ROCKFORD (WREX) — The Better Business Bureau is providing warning against scams related to evictions.
The Centers for Disease Control and Prevention has issued a new moratorium on evictions that would last until October 3 earlier this month.
Despite the extension, experts say you need to be aware.
“As the eviction moratorium winds down, watch out for scammers offering loans, peddling credit repair services, or promoting government programs,” says Dennis Horton, director of the Rockford Regional Office of the Better Business Bureau. “These cons are a way to trick desperate people out of money they don’t have.”
A BBB Scam Tracker report describes a situation more people will likely encounter as the eviction moratorium nears. A scam victim told the BBB that they had been in a desperate financial situation for a few weeks now, so they had been looking for loans and being denied left and right. The victim received a call from a loan provider, saying their loan application had finally been accepted.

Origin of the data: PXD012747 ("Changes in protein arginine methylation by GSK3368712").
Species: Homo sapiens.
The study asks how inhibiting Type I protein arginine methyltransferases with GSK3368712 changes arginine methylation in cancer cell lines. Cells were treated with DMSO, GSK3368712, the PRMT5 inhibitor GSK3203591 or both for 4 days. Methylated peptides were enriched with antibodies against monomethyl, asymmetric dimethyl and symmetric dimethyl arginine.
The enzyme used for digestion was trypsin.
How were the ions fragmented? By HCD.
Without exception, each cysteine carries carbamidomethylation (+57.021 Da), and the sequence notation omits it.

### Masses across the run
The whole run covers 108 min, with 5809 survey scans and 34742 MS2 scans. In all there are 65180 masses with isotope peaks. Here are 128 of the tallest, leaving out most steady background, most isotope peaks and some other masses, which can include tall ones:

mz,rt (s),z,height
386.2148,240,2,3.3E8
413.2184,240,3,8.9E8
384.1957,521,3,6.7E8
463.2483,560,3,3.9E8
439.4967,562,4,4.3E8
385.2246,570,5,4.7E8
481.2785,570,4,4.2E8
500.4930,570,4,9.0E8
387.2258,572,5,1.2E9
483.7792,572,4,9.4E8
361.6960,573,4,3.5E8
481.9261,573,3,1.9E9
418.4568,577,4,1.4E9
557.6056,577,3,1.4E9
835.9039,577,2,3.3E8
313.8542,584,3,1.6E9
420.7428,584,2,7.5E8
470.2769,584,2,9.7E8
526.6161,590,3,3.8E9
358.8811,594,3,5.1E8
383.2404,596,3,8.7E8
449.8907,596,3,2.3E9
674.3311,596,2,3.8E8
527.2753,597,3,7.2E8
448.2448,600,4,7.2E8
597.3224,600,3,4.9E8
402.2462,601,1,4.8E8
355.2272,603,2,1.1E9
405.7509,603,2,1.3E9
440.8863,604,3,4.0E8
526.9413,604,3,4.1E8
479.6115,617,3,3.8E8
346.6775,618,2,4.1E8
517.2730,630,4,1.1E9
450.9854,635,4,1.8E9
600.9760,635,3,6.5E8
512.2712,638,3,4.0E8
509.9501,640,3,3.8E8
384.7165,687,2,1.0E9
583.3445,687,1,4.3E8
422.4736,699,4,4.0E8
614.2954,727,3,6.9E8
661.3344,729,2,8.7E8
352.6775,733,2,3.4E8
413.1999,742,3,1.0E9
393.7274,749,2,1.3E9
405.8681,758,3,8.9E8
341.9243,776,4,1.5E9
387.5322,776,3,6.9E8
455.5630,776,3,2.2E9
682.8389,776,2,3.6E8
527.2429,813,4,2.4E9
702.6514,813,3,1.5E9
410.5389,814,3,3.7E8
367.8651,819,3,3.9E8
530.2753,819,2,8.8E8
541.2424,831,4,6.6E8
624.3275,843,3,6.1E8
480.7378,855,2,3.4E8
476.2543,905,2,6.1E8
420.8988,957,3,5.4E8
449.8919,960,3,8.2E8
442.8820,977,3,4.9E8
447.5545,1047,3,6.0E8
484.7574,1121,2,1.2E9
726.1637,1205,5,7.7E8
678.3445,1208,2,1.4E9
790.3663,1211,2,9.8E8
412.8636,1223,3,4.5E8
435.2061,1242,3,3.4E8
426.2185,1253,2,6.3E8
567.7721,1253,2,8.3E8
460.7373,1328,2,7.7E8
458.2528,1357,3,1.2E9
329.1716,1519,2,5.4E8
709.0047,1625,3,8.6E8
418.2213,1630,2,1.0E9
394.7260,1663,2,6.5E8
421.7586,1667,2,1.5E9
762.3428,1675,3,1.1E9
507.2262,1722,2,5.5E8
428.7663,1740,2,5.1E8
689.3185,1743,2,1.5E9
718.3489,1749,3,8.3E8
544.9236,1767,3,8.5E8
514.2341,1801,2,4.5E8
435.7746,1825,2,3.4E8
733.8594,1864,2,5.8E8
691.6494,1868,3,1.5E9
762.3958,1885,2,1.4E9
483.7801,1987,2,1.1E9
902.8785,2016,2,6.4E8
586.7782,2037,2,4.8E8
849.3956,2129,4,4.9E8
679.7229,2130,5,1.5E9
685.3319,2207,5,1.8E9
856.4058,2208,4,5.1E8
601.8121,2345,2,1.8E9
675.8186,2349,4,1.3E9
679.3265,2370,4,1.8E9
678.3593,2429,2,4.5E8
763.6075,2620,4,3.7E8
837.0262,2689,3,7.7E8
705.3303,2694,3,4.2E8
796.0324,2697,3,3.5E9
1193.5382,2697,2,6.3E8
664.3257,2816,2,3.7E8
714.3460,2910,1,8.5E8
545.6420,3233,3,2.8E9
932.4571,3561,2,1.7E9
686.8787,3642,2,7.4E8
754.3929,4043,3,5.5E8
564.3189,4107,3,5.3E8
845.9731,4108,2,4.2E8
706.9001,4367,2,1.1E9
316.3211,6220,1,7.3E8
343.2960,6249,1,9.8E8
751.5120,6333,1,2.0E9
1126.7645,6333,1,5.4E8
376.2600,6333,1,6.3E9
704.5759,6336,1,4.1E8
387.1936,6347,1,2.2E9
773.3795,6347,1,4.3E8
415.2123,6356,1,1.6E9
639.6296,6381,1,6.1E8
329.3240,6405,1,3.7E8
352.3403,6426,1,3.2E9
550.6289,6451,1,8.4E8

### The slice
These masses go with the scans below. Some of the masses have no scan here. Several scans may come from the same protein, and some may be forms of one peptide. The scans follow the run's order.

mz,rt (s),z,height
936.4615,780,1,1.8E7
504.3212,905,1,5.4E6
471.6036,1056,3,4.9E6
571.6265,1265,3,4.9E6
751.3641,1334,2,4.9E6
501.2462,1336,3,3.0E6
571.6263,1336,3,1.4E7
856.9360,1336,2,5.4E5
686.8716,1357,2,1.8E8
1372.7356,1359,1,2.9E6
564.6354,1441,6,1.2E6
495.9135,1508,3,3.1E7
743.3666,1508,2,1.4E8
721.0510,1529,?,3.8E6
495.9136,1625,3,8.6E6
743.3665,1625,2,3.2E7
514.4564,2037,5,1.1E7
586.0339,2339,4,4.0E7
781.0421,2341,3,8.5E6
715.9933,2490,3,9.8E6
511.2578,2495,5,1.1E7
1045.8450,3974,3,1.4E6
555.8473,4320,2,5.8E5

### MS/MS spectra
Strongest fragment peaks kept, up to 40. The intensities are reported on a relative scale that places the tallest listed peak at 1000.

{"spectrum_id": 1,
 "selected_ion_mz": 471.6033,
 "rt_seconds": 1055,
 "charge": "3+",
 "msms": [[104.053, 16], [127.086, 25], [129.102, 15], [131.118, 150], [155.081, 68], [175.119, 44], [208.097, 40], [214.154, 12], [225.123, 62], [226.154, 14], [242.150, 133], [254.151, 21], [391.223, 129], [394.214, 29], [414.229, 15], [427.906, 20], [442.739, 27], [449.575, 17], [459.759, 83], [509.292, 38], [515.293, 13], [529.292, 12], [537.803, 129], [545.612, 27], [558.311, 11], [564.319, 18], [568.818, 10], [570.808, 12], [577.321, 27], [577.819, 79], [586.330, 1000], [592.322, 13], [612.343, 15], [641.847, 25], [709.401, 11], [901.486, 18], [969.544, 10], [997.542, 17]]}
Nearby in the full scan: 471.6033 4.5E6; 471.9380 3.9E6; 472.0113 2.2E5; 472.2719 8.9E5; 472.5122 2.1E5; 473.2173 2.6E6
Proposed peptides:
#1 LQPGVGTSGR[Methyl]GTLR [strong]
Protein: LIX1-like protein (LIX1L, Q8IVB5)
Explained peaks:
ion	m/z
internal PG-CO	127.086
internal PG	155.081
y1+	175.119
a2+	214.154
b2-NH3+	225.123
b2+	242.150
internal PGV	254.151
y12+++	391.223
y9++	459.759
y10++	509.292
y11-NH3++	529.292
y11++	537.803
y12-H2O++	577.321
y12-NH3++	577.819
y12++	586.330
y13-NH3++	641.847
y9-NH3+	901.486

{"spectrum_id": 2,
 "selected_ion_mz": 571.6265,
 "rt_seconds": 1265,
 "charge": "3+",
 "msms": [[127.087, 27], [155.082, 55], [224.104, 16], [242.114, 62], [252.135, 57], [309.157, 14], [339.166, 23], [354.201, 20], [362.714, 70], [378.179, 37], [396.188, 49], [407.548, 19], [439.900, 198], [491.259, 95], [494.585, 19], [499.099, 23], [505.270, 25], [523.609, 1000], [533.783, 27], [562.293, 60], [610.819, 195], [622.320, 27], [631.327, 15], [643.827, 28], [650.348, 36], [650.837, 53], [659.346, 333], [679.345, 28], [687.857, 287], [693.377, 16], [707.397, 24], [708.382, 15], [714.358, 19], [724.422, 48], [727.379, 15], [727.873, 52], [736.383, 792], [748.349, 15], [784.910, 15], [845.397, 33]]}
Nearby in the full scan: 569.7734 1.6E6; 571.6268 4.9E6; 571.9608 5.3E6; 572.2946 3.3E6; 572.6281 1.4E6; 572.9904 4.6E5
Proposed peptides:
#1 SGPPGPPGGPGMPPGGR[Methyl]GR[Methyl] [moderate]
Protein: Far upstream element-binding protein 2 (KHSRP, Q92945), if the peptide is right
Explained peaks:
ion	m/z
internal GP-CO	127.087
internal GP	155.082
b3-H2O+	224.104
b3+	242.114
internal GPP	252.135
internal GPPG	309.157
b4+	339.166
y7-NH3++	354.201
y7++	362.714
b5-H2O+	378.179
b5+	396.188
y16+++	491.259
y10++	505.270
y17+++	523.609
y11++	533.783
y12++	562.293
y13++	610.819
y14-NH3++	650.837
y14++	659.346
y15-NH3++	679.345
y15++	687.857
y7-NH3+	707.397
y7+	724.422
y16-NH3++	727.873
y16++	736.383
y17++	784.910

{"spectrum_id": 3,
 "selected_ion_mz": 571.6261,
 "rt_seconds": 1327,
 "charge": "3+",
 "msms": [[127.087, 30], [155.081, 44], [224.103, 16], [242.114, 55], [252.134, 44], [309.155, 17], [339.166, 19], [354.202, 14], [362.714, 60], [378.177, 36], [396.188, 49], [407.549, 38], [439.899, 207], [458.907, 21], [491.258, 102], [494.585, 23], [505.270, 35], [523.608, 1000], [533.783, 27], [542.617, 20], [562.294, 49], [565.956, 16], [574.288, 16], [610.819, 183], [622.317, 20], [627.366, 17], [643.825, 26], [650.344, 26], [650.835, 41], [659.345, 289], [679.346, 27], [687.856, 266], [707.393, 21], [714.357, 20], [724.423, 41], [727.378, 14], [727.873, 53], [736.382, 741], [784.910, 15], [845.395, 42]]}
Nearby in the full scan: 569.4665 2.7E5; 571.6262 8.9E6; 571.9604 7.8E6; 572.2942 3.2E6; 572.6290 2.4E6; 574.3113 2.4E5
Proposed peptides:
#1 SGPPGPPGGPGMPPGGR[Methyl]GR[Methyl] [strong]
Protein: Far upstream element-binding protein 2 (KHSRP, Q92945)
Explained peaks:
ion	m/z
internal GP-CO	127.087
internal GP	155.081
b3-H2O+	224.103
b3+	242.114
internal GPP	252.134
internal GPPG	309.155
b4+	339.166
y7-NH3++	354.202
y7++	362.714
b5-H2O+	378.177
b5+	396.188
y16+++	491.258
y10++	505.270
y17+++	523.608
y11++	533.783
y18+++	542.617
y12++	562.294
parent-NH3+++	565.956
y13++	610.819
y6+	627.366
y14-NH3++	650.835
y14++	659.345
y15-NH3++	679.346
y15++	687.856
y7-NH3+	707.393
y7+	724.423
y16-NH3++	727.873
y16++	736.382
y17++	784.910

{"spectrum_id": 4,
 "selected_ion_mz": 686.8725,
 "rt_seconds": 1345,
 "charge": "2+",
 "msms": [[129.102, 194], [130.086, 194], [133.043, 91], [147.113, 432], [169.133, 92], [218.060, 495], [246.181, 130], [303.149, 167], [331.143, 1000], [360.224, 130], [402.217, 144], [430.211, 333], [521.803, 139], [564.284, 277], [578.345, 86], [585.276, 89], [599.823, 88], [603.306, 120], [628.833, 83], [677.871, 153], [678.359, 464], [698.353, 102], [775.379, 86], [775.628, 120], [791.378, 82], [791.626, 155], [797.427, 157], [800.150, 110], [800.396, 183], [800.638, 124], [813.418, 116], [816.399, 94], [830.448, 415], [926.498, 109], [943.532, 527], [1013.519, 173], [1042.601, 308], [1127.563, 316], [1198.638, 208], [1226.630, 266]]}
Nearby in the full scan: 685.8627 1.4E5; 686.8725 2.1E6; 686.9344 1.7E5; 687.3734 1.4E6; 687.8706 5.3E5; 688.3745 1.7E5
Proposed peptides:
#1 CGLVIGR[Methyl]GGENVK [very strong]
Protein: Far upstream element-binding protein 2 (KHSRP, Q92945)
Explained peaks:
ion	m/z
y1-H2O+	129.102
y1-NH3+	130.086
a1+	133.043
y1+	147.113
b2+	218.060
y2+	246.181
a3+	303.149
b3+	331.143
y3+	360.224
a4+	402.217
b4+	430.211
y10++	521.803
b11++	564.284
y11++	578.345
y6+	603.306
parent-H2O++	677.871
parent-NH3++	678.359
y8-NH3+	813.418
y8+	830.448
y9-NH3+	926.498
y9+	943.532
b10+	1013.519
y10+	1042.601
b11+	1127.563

“There was just one catch,” said Horton. “Before the company could release the money, the borrower had to increase their credit score. The company said they had a way to help.”
They would send money to the borrower’s account, and then all they would have to do is send it back, which would boost their credit score. Of course, the scammers never actually transferred the money. When the victim "sent back" the funds, they transferred $1,000 into the hands of scammers and caused their accounts to be overdrawn.
Protect yourself from this scam:
- Double-check any government program before you sign up. If an organization is offering you a grant or relief funds, get to know them before agreeing to anything. Take a close look at their website and read reviews. If you think you might be dealing with an impostor, find the official contact information and call the company to verify the offer is legitimate.
- Be wary of out-of-the-blue calls, emails or text messages claiming to be from the government. In general, the government will not contact you using these methods unless you are granted permission.
- Think something seems suspicious? Reach out to the agency directly. If you doubt that a government representative is legitimate, hang up the phone or stop emailing.